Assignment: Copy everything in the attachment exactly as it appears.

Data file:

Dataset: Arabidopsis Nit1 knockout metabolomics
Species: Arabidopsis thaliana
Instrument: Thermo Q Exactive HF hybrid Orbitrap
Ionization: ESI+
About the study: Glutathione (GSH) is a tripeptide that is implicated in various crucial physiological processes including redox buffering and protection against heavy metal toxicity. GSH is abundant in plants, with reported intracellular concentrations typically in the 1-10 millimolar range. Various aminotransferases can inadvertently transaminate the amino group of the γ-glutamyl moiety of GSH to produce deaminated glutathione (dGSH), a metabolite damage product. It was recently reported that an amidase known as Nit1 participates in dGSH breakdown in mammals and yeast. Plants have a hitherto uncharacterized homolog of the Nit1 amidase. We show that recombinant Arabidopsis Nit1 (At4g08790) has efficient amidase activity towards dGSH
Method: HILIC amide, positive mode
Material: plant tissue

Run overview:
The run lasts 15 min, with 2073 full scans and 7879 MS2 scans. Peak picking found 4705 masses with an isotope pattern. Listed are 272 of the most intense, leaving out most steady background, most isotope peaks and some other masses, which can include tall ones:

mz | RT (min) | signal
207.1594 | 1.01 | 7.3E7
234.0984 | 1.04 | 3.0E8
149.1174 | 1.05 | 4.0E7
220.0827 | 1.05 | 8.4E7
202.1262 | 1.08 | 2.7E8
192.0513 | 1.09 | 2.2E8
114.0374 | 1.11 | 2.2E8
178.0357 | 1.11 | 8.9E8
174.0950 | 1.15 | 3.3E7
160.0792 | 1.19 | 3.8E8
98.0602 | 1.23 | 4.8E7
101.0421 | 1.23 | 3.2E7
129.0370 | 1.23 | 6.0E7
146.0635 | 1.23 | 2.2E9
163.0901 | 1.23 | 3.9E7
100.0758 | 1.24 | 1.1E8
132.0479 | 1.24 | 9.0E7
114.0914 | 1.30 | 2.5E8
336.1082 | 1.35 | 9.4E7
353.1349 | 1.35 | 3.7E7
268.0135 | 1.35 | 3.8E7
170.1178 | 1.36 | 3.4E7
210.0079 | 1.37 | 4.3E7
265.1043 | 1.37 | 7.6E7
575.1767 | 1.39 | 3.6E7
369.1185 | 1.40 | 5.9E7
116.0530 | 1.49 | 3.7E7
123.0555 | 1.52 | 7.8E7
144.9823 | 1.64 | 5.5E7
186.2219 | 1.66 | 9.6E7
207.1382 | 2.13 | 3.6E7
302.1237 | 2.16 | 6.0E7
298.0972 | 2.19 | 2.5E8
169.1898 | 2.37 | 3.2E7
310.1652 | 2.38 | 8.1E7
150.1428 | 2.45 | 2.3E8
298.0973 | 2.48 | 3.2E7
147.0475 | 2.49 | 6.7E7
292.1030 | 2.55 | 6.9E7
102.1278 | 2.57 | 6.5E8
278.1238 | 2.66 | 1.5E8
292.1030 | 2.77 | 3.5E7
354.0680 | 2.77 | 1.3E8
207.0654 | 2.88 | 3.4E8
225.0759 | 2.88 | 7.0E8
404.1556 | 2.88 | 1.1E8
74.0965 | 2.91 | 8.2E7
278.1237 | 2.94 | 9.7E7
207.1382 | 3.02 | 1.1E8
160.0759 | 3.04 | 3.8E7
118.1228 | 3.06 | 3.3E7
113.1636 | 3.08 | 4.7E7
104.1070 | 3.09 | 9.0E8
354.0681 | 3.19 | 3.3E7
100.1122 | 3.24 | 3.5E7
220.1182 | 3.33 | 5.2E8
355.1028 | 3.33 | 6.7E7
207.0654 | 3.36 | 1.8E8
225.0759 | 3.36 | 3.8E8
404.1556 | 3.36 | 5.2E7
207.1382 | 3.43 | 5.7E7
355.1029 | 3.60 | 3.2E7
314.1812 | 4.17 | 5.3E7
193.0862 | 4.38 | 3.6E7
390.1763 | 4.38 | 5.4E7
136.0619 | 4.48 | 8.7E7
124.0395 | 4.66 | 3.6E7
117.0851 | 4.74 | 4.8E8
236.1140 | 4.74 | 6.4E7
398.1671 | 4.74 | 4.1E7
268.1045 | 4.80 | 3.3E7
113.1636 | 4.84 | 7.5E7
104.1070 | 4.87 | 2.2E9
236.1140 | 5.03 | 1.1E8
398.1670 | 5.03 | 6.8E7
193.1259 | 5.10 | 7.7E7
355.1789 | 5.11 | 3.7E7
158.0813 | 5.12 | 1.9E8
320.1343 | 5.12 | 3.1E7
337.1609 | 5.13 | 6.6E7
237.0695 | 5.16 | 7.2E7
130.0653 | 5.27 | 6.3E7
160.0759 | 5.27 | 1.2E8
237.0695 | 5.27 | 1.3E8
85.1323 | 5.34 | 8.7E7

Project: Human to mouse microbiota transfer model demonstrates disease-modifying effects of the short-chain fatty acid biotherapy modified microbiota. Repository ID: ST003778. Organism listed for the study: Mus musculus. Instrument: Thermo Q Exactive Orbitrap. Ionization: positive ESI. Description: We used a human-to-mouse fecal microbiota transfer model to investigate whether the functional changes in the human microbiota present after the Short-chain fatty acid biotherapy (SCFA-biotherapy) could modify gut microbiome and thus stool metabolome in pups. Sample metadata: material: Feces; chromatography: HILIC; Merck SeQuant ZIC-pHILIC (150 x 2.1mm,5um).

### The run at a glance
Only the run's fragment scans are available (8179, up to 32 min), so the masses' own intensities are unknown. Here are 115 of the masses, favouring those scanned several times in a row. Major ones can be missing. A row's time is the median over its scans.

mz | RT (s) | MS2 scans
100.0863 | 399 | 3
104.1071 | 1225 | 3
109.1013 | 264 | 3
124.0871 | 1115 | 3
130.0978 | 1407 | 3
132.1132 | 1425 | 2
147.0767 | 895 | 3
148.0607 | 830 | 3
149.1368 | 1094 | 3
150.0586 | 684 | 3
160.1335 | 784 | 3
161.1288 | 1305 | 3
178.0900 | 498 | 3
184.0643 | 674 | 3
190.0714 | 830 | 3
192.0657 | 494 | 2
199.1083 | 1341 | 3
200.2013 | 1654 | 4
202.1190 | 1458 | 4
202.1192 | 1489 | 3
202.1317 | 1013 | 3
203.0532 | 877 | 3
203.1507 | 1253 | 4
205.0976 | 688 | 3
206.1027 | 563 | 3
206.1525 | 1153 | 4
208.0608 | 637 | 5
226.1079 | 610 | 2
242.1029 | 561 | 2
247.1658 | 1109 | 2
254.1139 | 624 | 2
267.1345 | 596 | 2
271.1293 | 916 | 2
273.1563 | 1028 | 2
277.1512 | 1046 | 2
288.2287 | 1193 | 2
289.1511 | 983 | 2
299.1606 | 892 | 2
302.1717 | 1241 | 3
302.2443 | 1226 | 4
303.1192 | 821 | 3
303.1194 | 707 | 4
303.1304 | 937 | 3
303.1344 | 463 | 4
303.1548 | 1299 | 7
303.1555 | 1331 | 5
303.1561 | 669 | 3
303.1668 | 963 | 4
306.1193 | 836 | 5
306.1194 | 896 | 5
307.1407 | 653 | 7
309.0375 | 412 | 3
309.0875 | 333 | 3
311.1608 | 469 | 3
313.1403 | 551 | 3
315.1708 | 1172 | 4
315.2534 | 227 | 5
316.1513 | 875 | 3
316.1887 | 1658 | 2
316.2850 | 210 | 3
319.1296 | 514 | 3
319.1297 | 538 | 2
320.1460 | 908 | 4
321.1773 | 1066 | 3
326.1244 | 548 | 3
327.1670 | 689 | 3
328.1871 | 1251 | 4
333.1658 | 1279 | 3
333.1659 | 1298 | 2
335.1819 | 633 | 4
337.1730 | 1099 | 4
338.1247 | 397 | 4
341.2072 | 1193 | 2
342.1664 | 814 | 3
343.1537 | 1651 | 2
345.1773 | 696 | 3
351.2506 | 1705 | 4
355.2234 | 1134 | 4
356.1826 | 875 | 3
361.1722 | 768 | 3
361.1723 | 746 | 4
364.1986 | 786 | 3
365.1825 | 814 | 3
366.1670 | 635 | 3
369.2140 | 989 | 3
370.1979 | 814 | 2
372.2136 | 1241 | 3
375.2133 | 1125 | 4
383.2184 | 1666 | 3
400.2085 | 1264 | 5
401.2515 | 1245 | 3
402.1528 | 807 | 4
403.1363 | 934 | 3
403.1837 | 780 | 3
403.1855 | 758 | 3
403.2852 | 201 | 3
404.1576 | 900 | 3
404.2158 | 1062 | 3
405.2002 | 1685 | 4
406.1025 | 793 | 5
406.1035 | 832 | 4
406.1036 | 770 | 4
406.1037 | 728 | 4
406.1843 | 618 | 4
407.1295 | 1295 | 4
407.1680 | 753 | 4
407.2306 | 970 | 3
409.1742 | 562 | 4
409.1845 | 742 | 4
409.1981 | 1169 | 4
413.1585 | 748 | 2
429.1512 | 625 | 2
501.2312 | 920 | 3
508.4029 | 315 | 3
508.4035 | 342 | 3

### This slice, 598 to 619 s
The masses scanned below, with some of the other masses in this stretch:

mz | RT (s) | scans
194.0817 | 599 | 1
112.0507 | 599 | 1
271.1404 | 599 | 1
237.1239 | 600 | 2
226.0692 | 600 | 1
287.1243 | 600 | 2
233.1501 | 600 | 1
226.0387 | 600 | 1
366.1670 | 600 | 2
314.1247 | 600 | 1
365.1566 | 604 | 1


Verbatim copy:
Dataset: Arabidopsis Nit1 knockout metabolomics
Species: Arabidopsis thaliana
Instrument: Thermo Q Exactive HF hybrid Orbitrap
Ionization: ESI+
About the study: Glutathione (GSH) is a tripeptide that is implicated in various crucial physiological processes including redox buffering and protection against heavy metal toxicity. GSH is abundant in plants, with reported intracellular concentrations typically in the 1-10 millimolar range. Various aminotransferases can inadvertently transaminate the amino group of the γ-glutamyl moiety of GSH to produce deaminated glutathione (dGSH), a metabolite damage product. It was recently reported that an amidase known as Nit1 participates in dGSH breakdown in mammals and yeast. Plants have a hitherto uncharacterized homolog of the Nit1 amidase. We show that recombinant Arabidopsis Nit1 (At4g08790) has efficient amidase activity towards dGSH
Method: HILIC amide, positive mode
Material: plant tissue

Run overview:
The run lasts 15 min, with 2073 full scans and 7879 MS2 scans. Peak picking found 4705 masses with an isotope pattern. Listed are 272 of the most intense, leaving out most steady background, most isotope peaks and some other masses, which can include tall ones:

mz | RT (min) | signal
207.1594 | 1.01 | 7.3E7
234.0984 | 1.04 | 3.0E8
149.1174 | 1.05 | 4.0E7
220.0827 | 1.05 | 8.4E7
202.1262 | 1.08 | 2.7E8
192.0513 | 1.09 | 2.2E8
114.0374 | 1.11 | 2.2E8
178.0357 | 1.11 | 8.9E8
174.0950 | 1.15 | 3.3E7
160.0792 | 1.19 | 3.8E8
98.0602 | 1.23 | 4.8E7
101.0421 | 1.23 | 3.2E7
129.0370 | 1.23 | 6.0E7
146.0635 | 1.23 | 2.2E9
163.0901 | 1.23 | 3.9E7
100.0758 | 1.24 | 1.1E8
132.0479 | 1.24 | 9.0E7
114.0914 | 1.30 | 2.5E8
336.1082 | 1.35 | 9.4E7
353.1349 | 1.35 | 3.7E7
268.0135 | 1.35 | 3.8E7
170.1178 | 1.36 | 3.4E7
210.0079 | 1.37 | 4.3E7
265.1043 | 1.37 | 7.6E7
575.1767 | 1.39 | 3.6E7
369.1185 | 1.40 | 5.9E7
116.0530 | 1.49 | 3.7E7
123.0555 | 1.52 | 7.8E7
144.9823 | 1.64 | 5.5E7
186.2219 | 1.66 | 9.6E7
207.1382 | 2.13 | 3.6E7
302.1237 | 2.16 | 6.0E7
298.0972 | 2.19 | 2.5E8
169.1898 | 2.37 | 3.2E7
310.1652 | 2.38 | 8.1E7
150.1428 | 2.45 | 2.3E8
298.0973 | 2.48 | 3.2E7
147.0475 | 2.49 | 6.7E7
292.1030 | 2.55 | 6.9E7
102.1278 | 2.57 | 6.5E8
278.1238 | 2.66 | 1.5E8
292.1030 | 2.77 | 3.5E7
354.0680 | 2.77 | 1.3E8
207.0654 | 2.88 | 3.4E8
225.0759 | 2.88 | 7.0E8
404.1556 | 2.88 | 1.1E8
74.0965 | 2.91 | 8.2E7
278.1237 | 2.94 | 9.7E7
207.1382 | 3.02 | 1.1E8
160.0759 | 3.04 | 3.8E7
118.1228 | 3.06 | 3.3E7
113.1636 | 3.08 | 4.7E7
104.1070 | 3.09 | 9.0E8
354.0681 | 3.19 | 3.3E7
100.1122 | 3.24 | 3.5E7
220.1182 | 3.33 | 5.2E8
355.1028 | 3.33 | 6.7E7
207.0654 | 3.36 | 1.8E8
225.0759 | 3.36 | 3.8E8
404.1556 | 3.36 | 5.2E7
207.1382 | 3.43 | 5.7E7
355.1029 | 3.60 | 3.2E7
314.1812 | 4.17 | 5.3E7
193.0862 | 4.38 | 3.6E7
390.1763 | 4.38 | 5.4E7
136.0619 | 4.48 | 8.7E7
124.0395 | 4.66 | 3.6E7
117.0851 | 4.74 | 4.8E8
236.1140 | 4.74 | 6.4E7
398.1671 | 4.74 | 4.1E7
268.1045 | 4.80 | 3.3E7
113.1636 | 4.84 | 7.5E7
104.1070 | 4.87 | 2.2E9
236.1140 | 5.03 | 1.1E8
398.1670 | 5.03 | 6.8E7
193.1259 | 5.10 | 7.7E7
355.1789 | 5.11 | 3.7E7
158.0813 | 5.12 | 1.9E8
320.1343 | 5.12 | 3.1E7
337.1609 | 5.13 | 6.6E7
237.0695 | 5.16 | 7.2E7
130.0653 | 5.27 | 6.3E7
160.0759 | 5.27 | 1.2E8
237.0695 | 5.27 | 1.3E8
85.1323 | 5.34 | 8.7E7

Project: Human to mouse microbiota transfer model demonstrates disease-modifying effects of the short-chain fatty acid biotherapy modified microbiota. Repository ID: ST003778. Organism listed for the study: Mus musculus. Instrument: Thermo Q Exactive Orbitrap. Ionization: positive ESI. Description: We used a human-to-mouse fecal microbiota transfer model to investigate whether the functional changes in the human microbiota present after the Short-chain fatty acid biotherapy (SCFA-biotherapy) could modify gut microbiome and thus stool metabolome in pups. Sample metadata: material: Feces; chromatography: HILIC; Merck SeQuant ZIC-pHILIC (150 x 2.1mm,5um).

### The run at a glance
Only the run's fragment scans are available (8179, up to 32 min), so the masses' own intensities are unknown. Here are 115 of the masses, favouring those scanned several times in a row. Major ones can be missing. A row's time is the median over its scans.

mz | RT (s) | MS2 scans
100.0863 | 399 | 3
104.1071 | 1225 | 3
109.1013 | 264 | 3
124.0871 | 1115 | 3
130.0978 | 1407 | 3
132.1132 | 1425 | 2
147.0767 | 895 | 3
148.0607 | 830 | 3
149.1368 | 1094 | 3
150.0586 | 684 | 3
160.1335 | 784 | 3
161.1288 | 1305 | 3
178.0900 | 498 | 3
184.0643 | 674 | 3
190.0714 | 830 | 3
192.0657 | 494 | 2
199.1083 | 1341 | 3
200.2013 | 1654 | 4
202.1190 | 1458 | 4
202.1192 | 1489 | 3
202.1317 | 1013 | 3
203.0532 | 877 | 3
203.1507 | 1253 | 4
205.0976 | 688 | 3
206.1027 | 563 | 3
206.1525 | 1153 | 4
208.0608 | 637 | 5
226.1079 | 610 | 2
242.1029 | 561 | 2
247.1658 | 1109 | 2
254.1139 | 624 | 2
267.1345 | 596 | 2
271.1293 | 916 | 2
273.1563 | 1028 | 2
277.1512 | 1046 | 2
288.2287 | 1193 | 2
289.1511 | 983 | 2
299.1606 | 892 | 2
302.1717 | 1241 | 3
302.2443 | 1226 | 4
303.1192 | 821 | 3
303.1194 | 707 | 4
303.1304 | 937 | 3
303.1344 | 463 | 4
303.1548 | 1299 | 7
303.1555 | 1331 | 5
303.1561 | 669 | 3
303.1668 | 963 | 4
306.1193 | 836 | 5
306.1194 | 896 | 5
307.1407 | 653 | 7
309.0375 | 412 | 3
309.0875 | 333 | 3
311.1608 | 469 | 3
313.1403 | 551 | 3
315.1708 | 1172 | 4
315.2534 | 227 | 5
316.1513 | 875 | 3
316.1887 | 1658 | 2
316.2850 | 210 | 3
319.1296 | 514 | 3
319.1297 | 538 | 2
320.1460 | 908 | 4
321.1773 | 1066 | 3
326.1244 | 548 | 3
327.1670 | 689 | 3
328.1871 | 1251 | 4
333.1658 | 1279 | 3
333.1659 | 1298 | 2
335.1819 | 633 | 4
337.1730 | 1099 | 4
338.1247 | 397 | 4
341.2072 | 1193 | 2
342.1664 | 814 | 3
343.1537 | 1651 | 2
345.1773 | 696 | 3
351.2506 | 1705 | 4
355.2234 | 1134 | 4
356.1826 | 875 | 3
361.1722 | 768 | 3
361.1723 | 746 | 4
364.1986 | 786 | 3
365.1825 | 814 | 3
366.1670 | 635 | 3
369.2140 | 989 | 3
370.1979 | 814 | 2
372.2136 | 1241 | 3
375.2133 | 1125 | 4
383.2184 | 1666 | 3
400.2085 | 1264 | 5
401.2515 | 1245 | 3
402.1528 | 807 | 4
403.1363 | 934 | 3
403.1837 | 780 | 3
403.1855 | 758 | 3
403.2852 | 201 | 3
404.1576 | 900 | 3
404.2158 | 1062 | 3
405.2002 | 1685 | 4
406.1025 | 793 | 5
406.1035 | 832 | 4
406.1036 | 770 | 4
406.1037 | 728 | 4
406.1843 | 618 | 4
407.1295 | 1295 | 4
407.1680 | 753 | 4
407.2306 | 970 | 3
409.1742 | 562 | 4
409.1845 | 742 | 4
409.1981 | 1169 | 4
413.1585 | 748 | 2
429.1512 | 625 | 2
501.2312 | 920 | 3
508.4029 | 315 | 3
508.4035 | 342 | 3

### This slice, 598 to 619 s
The masses scanned below, with some of the other masses in this stretch:

mz | RT (s) | scans
194.0817 | 599 | 1
112.0507 | 599 | 1
271.1404 | 599 | 1
237.1239 | 600 | 2
226.0692 | 600 | 1
287.1243 | 600 | 2
233.1501 | 600 | 1
226.0387 | 600 | 1
366.1670 | 600 | 2
314.1247 | 600 | 1
365.1566 | 604 | 1